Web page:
Food Allergy to Egg or Milk? Baking Milk & Egg Can Make Them Allergy-Safe

 In Blog, Food Allergies in Children, Food Allergy Testing

Some kids with a food allergy to egg or milk are able to tolerate the foods if they are baked. The reason for this is that heating the food (to at least 350°F for at least 30 minutes) changes the structure of some of the allergenic proteins found in milk and egg. In children who are only allergic to heat sensitive milk and egg proteins, changes in protein structure with baking can make the food tolerable.

Additional good news: recent research shows that kids who are tolerant to baked forms of egg and milk are more likely to outgrow that allergy as they get older.

Determining whether baked forms of milk or egg are safe for your child requires evaluation by a board certified allergist who has experience with food allergy testing. This evaluation begins with a thorough history of the problem followed by allergy testing for the foods in question. In the case of milk and egg, measuring serum IgE antibodies for heat stable proteins (casein and ovomucoid, respectively) helps guide decisions regarding the introduction of baked goods.

If the results of these tests indicate a low risk of an allergic reaction, a graded challenge to a baked product containing a specified amount of milk or egg is performed under close observation in the allergist’s clinic. Children who pass baked milk or baked egg challenges are encouraged to eat these foods on a daily basis.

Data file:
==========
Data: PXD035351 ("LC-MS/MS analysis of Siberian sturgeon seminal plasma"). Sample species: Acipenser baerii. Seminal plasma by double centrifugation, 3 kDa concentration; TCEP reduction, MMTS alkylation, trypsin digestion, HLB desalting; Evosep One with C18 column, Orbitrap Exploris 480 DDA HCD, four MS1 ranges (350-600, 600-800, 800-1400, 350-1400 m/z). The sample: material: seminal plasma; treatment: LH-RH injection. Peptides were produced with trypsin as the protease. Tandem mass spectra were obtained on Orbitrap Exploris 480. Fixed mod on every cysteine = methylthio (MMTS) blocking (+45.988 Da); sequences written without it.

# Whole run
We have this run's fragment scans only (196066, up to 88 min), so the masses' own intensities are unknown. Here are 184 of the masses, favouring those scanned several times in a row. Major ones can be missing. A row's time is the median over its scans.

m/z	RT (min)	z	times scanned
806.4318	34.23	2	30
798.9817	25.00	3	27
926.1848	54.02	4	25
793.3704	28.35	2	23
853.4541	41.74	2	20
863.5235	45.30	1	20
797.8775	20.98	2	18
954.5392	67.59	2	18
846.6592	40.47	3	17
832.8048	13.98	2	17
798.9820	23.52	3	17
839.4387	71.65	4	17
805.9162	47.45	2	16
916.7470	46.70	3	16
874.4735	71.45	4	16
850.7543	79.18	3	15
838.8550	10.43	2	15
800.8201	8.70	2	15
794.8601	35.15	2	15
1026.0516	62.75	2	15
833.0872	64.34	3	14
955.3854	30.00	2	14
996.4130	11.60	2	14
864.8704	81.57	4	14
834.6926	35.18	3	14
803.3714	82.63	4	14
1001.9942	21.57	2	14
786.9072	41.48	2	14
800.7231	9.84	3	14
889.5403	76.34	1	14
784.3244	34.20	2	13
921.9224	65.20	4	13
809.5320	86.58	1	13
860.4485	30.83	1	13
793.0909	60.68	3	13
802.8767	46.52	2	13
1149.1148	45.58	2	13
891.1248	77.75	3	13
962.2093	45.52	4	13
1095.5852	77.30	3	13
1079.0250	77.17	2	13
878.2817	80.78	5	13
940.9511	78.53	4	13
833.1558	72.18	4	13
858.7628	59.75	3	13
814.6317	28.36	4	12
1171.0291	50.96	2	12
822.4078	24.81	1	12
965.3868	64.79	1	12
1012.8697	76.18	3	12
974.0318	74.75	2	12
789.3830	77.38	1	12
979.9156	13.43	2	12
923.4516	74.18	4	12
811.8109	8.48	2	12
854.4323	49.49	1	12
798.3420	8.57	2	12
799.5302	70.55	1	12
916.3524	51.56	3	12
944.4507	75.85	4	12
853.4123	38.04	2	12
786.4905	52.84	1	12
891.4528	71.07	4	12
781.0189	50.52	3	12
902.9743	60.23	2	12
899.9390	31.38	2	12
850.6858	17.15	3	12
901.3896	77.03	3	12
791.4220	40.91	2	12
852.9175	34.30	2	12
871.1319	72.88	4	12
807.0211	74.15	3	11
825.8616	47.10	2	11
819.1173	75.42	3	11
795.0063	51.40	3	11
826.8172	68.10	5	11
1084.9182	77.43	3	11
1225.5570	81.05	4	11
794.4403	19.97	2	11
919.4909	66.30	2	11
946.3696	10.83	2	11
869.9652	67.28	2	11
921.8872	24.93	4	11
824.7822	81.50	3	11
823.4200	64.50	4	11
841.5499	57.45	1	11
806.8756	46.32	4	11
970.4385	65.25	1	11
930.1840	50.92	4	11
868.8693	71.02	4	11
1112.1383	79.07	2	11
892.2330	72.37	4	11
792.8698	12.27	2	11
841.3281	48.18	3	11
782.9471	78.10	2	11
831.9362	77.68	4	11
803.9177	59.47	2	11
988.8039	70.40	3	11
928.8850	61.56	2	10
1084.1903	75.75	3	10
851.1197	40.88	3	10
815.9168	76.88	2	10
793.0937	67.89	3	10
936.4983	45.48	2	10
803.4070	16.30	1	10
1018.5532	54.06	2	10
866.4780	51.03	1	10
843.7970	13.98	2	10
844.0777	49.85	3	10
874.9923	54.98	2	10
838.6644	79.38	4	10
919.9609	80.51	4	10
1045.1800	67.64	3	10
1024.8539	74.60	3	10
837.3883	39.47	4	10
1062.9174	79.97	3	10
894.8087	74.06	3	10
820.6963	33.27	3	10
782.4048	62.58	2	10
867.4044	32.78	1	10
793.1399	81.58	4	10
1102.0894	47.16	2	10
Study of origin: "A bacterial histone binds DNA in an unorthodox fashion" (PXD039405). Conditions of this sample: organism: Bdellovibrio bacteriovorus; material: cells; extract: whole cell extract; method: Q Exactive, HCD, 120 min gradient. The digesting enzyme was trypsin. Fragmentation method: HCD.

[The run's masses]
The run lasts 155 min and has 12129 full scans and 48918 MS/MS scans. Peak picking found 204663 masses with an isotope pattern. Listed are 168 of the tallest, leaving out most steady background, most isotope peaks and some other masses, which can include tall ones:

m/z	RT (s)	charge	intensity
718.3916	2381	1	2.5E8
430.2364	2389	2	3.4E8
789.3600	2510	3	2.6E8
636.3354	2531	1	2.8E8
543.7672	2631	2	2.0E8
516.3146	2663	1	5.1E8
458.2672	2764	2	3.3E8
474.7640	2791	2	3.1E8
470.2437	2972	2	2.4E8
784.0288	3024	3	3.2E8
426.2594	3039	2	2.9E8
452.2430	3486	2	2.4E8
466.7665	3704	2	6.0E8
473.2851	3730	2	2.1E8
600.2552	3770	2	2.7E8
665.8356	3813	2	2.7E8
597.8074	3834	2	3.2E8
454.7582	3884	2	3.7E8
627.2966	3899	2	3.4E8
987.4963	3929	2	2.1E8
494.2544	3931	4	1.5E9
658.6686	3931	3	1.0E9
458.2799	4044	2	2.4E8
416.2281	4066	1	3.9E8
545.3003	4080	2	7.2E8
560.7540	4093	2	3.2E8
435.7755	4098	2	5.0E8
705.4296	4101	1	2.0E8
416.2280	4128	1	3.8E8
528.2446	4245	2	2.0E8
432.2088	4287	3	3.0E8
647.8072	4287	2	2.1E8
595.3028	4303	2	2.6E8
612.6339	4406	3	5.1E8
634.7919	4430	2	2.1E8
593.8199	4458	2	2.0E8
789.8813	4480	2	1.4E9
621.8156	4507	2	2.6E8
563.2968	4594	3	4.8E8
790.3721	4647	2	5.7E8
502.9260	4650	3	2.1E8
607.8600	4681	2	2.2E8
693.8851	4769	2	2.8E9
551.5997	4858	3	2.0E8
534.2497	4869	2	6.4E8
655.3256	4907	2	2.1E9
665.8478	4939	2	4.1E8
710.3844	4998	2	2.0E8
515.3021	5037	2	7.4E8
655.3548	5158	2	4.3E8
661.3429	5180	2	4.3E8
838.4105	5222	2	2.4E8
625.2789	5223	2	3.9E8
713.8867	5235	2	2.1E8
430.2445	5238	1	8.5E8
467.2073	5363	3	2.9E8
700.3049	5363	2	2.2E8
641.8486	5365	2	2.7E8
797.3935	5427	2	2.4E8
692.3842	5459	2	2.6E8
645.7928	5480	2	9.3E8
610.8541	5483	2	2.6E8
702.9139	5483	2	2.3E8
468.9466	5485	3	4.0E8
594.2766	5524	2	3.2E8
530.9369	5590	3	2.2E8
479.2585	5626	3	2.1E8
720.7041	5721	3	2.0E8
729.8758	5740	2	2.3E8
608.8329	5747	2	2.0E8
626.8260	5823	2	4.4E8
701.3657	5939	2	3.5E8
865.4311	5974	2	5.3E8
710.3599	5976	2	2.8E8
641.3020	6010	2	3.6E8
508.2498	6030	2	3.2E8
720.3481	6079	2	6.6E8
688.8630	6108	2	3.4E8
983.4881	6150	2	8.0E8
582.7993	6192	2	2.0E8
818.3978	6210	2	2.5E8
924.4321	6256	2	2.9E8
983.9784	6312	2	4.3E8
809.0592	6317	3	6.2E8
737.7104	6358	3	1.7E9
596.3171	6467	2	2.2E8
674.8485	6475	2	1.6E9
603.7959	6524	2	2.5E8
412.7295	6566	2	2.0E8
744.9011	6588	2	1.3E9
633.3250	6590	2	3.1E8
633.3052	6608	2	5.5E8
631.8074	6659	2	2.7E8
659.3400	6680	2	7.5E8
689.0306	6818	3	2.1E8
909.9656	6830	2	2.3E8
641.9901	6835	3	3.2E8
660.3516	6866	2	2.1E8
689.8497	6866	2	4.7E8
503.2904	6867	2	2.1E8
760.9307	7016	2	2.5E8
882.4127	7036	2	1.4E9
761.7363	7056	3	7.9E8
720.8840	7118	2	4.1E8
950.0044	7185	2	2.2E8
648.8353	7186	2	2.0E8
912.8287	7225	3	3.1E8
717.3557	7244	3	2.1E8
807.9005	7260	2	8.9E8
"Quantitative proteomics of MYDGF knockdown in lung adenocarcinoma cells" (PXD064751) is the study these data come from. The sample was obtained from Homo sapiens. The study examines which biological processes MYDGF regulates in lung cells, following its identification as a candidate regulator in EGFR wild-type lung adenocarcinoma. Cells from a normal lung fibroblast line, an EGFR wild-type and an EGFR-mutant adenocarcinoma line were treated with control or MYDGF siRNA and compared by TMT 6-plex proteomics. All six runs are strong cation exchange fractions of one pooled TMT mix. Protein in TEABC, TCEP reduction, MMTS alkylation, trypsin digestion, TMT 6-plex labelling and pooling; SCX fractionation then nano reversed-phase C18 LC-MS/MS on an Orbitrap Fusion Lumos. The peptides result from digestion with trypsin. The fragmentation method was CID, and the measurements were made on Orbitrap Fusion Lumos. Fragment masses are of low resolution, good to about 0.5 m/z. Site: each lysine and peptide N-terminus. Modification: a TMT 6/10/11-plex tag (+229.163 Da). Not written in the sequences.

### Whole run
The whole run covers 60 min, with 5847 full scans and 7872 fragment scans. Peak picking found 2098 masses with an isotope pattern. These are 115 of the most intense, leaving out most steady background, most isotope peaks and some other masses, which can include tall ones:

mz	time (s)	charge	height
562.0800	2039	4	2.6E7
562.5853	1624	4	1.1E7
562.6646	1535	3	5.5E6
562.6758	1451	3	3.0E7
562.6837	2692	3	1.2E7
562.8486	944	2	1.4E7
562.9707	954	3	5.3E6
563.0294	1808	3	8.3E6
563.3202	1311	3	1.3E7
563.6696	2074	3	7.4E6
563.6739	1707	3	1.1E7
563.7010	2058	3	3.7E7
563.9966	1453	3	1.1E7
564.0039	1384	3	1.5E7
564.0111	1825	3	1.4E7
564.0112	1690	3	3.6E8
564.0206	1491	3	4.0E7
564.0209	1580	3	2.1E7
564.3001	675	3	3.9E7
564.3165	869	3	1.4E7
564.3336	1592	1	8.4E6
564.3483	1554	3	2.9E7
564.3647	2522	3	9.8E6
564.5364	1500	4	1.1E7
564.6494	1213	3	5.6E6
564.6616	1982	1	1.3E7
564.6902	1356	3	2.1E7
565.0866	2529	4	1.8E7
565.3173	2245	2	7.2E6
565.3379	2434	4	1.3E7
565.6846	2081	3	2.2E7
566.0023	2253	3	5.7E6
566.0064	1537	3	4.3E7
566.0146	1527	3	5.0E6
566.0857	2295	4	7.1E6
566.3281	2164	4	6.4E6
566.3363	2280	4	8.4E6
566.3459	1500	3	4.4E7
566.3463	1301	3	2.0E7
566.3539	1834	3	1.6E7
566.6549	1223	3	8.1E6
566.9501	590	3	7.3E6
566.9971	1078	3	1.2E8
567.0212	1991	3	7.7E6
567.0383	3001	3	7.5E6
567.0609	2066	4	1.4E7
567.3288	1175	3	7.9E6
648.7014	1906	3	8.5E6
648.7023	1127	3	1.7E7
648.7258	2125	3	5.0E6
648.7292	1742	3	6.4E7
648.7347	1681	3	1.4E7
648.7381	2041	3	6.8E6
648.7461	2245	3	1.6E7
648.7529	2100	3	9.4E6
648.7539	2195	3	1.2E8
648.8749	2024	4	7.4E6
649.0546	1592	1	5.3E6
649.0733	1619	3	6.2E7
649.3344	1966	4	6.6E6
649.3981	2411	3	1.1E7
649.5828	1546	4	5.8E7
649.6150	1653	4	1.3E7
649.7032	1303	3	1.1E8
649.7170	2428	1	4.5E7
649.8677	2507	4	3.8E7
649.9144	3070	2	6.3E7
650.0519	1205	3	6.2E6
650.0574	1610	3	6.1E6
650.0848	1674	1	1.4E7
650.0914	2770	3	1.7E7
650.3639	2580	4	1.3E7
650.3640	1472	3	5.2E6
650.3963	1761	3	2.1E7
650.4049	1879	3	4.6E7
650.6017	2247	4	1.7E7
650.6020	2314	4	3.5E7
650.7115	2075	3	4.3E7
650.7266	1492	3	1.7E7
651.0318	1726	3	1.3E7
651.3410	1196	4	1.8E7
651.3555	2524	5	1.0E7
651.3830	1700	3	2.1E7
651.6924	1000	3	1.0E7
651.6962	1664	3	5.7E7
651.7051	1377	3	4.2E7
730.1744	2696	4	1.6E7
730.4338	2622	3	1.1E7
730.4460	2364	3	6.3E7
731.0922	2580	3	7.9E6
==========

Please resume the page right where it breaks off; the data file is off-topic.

To determine if your child can tolerate baked milk or egg, make an appointment for a food challenge with your allergist/immunologist.

How an Oral Food Challenge Works

When the patient’s allergy testing results do not appear to support a diagnosis of food allergy or if there is a question as to whether or not a food allergy has resolved, a graded oral food challenge (OFC) can definitively settle the question.

Oral food challenges should only be performed under the supervision of board certified allergists who are experienced in conducting these tests and treating anaphylactic reactions. During the OFC, the patient is given small but increasing amounts of the suspect food followed by one to two hours of observation in the office. If the patient does not experience an allergic reaction, the food may be included in the patient’s diet again.

Food allergy testing is an important step if you or someone you know suspect food allergies. Rely on the experts who specialize in food and other allergies to recommend your best course of treatment.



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